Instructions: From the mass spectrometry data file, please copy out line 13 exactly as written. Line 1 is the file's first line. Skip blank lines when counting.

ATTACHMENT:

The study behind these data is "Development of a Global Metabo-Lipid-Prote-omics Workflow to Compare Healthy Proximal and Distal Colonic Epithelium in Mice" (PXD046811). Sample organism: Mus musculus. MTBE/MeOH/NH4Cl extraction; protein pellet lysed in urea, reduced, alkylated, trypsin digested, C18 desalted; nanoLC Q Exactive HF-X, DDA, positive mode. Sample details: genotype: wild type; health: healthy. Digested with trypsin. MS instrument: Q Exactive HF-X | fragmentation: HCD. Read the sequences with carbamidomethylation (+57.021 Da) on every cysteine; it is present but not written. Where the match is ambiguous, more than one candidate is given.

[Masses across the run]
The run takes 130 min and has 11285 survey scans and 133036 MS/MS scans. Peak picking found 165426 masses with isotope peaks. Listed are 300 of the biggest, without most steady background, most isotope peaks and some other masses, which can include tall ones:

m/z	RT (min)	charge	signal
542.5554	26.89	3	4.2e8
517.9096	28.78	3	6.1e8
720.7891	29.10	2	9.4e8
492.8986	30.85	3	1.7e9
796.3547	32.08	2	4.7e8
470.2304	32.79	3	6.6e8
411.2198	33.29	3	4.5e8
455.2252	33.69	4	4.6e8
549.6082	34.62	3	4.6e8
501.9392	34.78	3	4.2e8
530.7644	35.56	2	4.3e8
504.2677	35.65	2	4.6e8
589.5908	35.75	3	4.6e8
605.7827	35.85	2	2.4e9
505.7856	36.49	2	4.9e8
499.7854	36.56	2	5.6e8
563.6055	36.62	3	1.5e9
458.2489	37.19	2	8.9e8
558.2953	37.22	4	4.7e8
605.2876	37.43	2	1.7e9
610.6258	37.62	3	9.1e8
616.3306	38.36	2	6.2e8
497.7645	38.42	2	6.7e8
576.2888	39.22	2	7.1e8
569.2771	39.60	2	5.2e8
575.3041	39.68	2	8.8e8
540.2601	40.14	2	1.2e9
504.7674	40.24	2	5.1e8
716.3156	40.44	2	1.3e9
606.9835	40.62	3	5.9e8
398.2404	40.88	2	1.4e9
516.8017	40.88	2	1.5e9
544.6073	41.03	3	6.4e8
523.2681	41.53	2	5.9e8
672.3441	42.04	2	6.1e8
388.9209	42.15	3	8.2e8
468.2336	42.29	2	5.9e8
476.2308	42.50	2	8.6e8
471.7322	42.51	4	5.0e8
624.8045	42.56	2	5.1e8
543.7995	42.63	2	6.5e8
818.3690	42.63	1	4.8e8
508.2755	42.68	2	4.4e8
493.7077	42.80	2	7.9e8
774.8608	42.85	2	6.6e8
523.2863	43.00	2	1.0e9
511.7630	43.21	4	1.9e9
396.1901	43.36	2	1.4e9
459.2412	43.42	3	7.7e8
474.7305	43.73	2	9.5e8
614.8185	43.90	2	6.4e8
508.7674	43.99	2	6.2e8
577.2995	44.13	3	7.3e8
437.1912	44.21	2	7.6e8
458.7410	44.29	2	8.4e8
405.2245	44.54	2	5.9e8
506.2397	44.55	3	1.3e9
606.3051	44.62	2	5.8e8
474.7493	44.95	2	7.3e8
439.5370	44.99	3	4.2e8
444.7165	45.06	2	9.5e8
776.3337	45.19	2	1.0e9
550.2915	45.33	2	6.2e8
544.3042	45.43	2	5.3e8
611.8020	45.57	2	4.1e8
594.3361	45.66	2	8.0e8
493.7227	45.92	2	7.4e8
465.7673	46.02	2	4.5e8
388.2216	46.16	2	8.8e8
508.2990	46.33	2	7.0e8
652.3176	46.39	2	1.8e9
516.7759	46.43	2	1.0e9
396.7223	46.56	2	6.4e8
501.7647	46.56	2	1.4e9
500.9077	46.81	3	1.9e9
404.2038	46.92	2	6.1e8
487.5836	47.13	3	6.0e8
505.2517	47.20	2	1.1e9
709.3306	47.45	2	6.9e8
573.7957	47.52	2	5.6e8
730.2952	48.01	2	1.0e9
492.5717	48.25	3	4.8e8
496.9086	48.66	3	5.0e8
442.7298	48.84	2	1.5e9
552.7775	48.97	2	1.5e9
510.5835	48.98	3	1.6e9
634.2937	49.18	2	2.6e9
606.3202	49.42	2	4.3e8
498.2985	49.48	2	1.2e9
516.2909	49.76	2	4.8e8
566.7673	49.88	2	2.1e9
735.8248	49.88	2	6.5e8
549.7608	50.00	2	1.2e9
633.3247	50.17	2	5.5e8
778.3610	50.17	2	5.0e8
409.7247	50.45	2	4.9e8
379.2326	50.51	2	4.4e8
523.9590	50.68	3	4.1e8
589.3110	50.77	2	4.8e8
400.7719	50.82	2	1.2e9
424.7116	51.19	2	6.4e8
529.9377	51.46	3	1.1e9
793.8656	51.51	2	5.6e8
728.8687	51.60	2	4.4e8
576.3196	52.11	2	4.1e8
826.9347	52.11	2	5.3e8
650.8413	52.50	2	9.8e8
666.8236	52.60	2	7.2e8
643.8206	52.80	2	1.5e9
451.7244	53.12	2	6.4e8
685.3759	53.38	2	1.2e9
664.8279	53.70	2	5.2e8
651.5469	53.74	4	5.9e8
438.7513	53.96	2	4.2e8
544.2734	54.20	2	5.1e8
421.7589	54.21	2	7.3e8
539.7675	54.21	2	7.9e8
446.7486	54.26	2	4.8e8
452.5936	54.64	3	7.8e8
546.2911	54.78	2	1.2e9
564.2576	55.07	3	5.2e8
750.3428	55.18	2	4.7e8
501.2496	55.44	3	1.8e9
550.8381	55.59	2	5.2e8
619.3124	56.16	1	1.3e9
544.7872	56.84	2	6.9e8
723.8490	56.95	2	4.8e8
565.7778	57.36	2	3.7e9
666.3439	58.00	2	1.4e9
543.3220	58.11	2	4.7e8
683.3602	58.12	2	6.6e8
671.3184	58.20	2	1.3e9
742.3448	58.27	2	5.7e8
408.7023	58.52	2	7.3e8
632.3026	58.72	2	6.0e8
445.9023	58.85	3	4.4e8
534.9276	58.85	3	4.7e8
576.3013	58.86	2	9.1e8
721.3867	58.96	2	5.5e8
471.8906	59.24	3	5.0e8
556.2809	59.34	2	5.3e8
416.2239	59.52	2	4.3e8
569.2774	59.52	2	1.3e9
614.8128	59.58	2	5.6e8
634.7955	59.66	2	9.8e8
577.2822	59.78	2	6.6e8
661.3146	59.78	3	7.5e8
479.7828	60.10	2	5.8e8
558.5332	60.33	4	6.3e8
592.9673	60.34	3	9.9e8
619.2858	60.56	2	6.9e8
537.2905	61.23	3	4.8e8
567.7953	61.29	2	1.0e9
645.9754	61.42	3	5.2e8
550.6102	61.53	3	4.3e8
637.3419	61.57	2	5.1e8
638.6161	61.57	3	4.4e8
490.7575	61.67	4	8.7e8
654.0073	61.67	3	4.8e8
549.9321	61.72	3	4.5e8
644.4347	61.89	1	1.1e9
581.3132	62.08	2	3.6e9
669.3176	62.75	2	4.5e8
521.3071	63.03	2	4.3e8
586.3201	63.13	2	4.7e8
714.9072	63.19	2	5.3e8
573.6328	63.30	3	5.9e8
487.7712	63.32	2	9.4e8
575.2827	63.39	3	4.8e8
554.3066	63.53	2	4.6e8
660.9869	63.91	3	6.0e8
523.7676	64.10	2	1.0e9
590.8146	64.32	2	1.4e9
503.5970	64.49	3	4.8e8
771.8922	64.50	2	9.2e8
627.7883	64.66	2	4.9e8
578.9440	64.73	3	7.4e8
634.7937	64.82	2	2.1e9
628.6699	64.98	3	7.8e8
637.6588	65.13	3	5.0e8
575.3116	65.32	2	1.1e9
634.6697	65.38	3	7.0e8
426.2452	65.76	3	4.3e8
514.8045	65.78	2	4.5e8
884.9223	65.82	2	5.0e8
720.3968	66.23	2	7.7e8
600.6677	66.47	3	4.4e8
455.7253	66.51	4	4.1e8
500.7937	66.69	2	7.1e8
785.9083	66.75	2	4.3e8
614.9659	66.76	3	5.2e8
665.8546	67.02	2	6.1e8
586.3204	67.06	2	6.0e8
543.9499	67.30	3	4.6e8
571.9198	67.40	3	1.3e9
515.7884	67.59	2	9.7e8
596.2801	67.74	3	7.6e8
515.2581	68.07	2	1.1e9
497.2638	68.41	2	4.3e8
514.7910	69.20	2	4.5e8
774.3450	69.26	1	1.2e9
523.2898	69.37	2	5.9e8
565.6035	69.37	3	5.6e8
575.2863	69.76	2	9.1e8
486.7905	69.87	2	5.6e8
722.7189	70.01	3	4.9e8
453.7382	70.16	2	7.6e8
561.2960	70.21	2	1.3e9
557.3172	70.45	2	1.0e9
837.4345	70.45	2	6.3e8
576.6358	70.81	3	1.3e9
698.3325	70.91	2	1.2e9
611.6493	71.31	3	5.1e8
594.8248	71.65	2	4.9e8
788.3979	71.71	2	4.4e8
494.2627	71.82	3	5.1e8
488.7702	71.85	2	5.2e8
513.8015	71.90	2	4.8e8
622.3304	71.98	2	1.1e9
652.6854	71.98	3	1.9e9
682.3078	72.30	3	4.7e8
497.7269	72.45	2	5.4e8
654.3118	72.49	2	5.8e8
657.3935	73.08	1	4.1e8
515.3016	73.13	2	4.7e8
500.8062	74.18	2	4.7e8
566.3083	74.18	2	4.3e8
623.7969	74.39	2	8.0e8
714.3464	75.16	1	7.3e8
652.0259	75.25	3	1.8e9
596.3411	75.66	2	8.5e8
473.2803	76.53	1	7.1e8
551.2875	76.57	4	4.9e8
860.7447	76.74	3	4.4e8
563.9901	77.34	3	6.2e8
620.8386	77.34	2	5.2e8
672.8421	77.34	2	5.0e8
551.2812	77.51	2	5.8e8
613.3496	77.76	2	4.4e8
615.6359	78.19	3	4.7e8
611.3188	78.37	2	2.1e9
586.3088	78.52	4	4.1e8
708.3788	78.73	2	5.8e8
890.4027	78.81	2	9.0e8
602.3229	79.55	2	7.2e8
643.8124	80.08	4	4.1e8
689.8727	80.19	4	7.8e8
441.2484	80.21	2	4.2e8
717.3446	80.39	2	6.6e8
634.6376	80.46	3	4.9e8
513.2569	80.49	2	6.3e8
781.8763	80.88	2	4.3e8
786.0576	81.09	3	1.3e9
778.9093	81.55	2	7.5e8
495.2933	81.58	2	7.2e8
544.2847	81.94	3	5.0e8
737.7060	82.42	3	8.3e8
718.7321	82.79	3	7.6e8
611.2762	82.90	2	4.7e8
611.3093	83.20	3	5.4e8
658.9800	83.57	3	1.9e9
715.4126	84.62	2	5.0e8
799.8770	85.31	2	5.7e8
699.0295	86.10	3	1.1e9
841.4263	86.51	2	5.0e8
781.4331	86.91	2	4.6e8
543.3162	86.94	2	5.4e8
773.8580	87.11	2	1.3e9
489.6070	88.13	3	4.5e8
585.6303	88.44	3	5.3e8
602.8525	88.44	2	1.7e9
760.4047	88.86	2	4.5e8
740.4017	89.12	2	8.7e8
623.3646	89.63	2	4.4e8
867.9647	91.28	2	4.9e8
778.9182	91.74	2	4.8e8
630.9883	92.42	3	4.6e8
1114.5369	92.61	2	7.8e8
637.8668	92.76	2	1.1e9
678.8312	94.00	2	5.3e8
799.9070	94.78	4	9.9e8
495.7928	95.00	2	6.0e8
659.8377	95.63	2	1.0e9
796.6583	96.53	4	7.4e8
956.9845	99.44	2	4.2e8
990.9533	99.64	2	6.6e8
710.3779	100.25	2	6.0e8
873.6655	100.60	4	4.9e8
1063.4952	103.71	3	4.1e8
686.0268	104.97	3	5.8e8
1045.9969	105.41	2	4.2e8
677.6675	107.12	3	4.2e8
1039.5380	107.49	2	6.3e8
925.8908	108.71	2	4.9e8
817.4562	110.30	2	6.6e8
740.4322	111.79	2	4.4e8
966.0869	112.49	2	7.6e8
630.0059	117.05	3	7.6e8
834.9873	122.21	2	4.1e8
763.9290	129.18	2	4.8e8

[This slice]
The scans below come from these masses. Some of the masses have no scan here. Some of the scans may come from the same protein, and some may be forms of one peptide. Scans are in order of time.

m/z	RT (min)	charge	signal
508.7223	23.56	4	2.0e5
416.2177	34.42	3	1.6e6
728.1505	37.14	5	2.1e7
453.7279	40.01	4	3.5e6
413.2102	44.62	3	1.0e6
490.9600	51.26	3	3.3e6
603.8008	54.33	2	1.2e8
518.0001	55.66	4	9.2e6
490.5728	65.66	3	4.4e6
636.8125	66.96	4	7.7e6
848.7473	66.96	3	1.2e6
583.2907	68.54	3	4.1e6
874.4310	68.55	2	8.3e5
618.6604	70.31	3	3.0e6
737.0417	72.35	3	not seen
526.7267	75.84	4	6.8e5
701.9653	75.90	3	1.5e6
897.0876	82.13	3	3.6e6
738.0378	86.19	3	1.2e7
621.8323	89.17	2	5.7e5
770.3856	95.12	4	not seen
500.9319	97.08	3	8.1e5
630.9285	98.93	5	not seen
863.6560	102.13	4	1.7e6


549.6082	34.62	3	4.6e8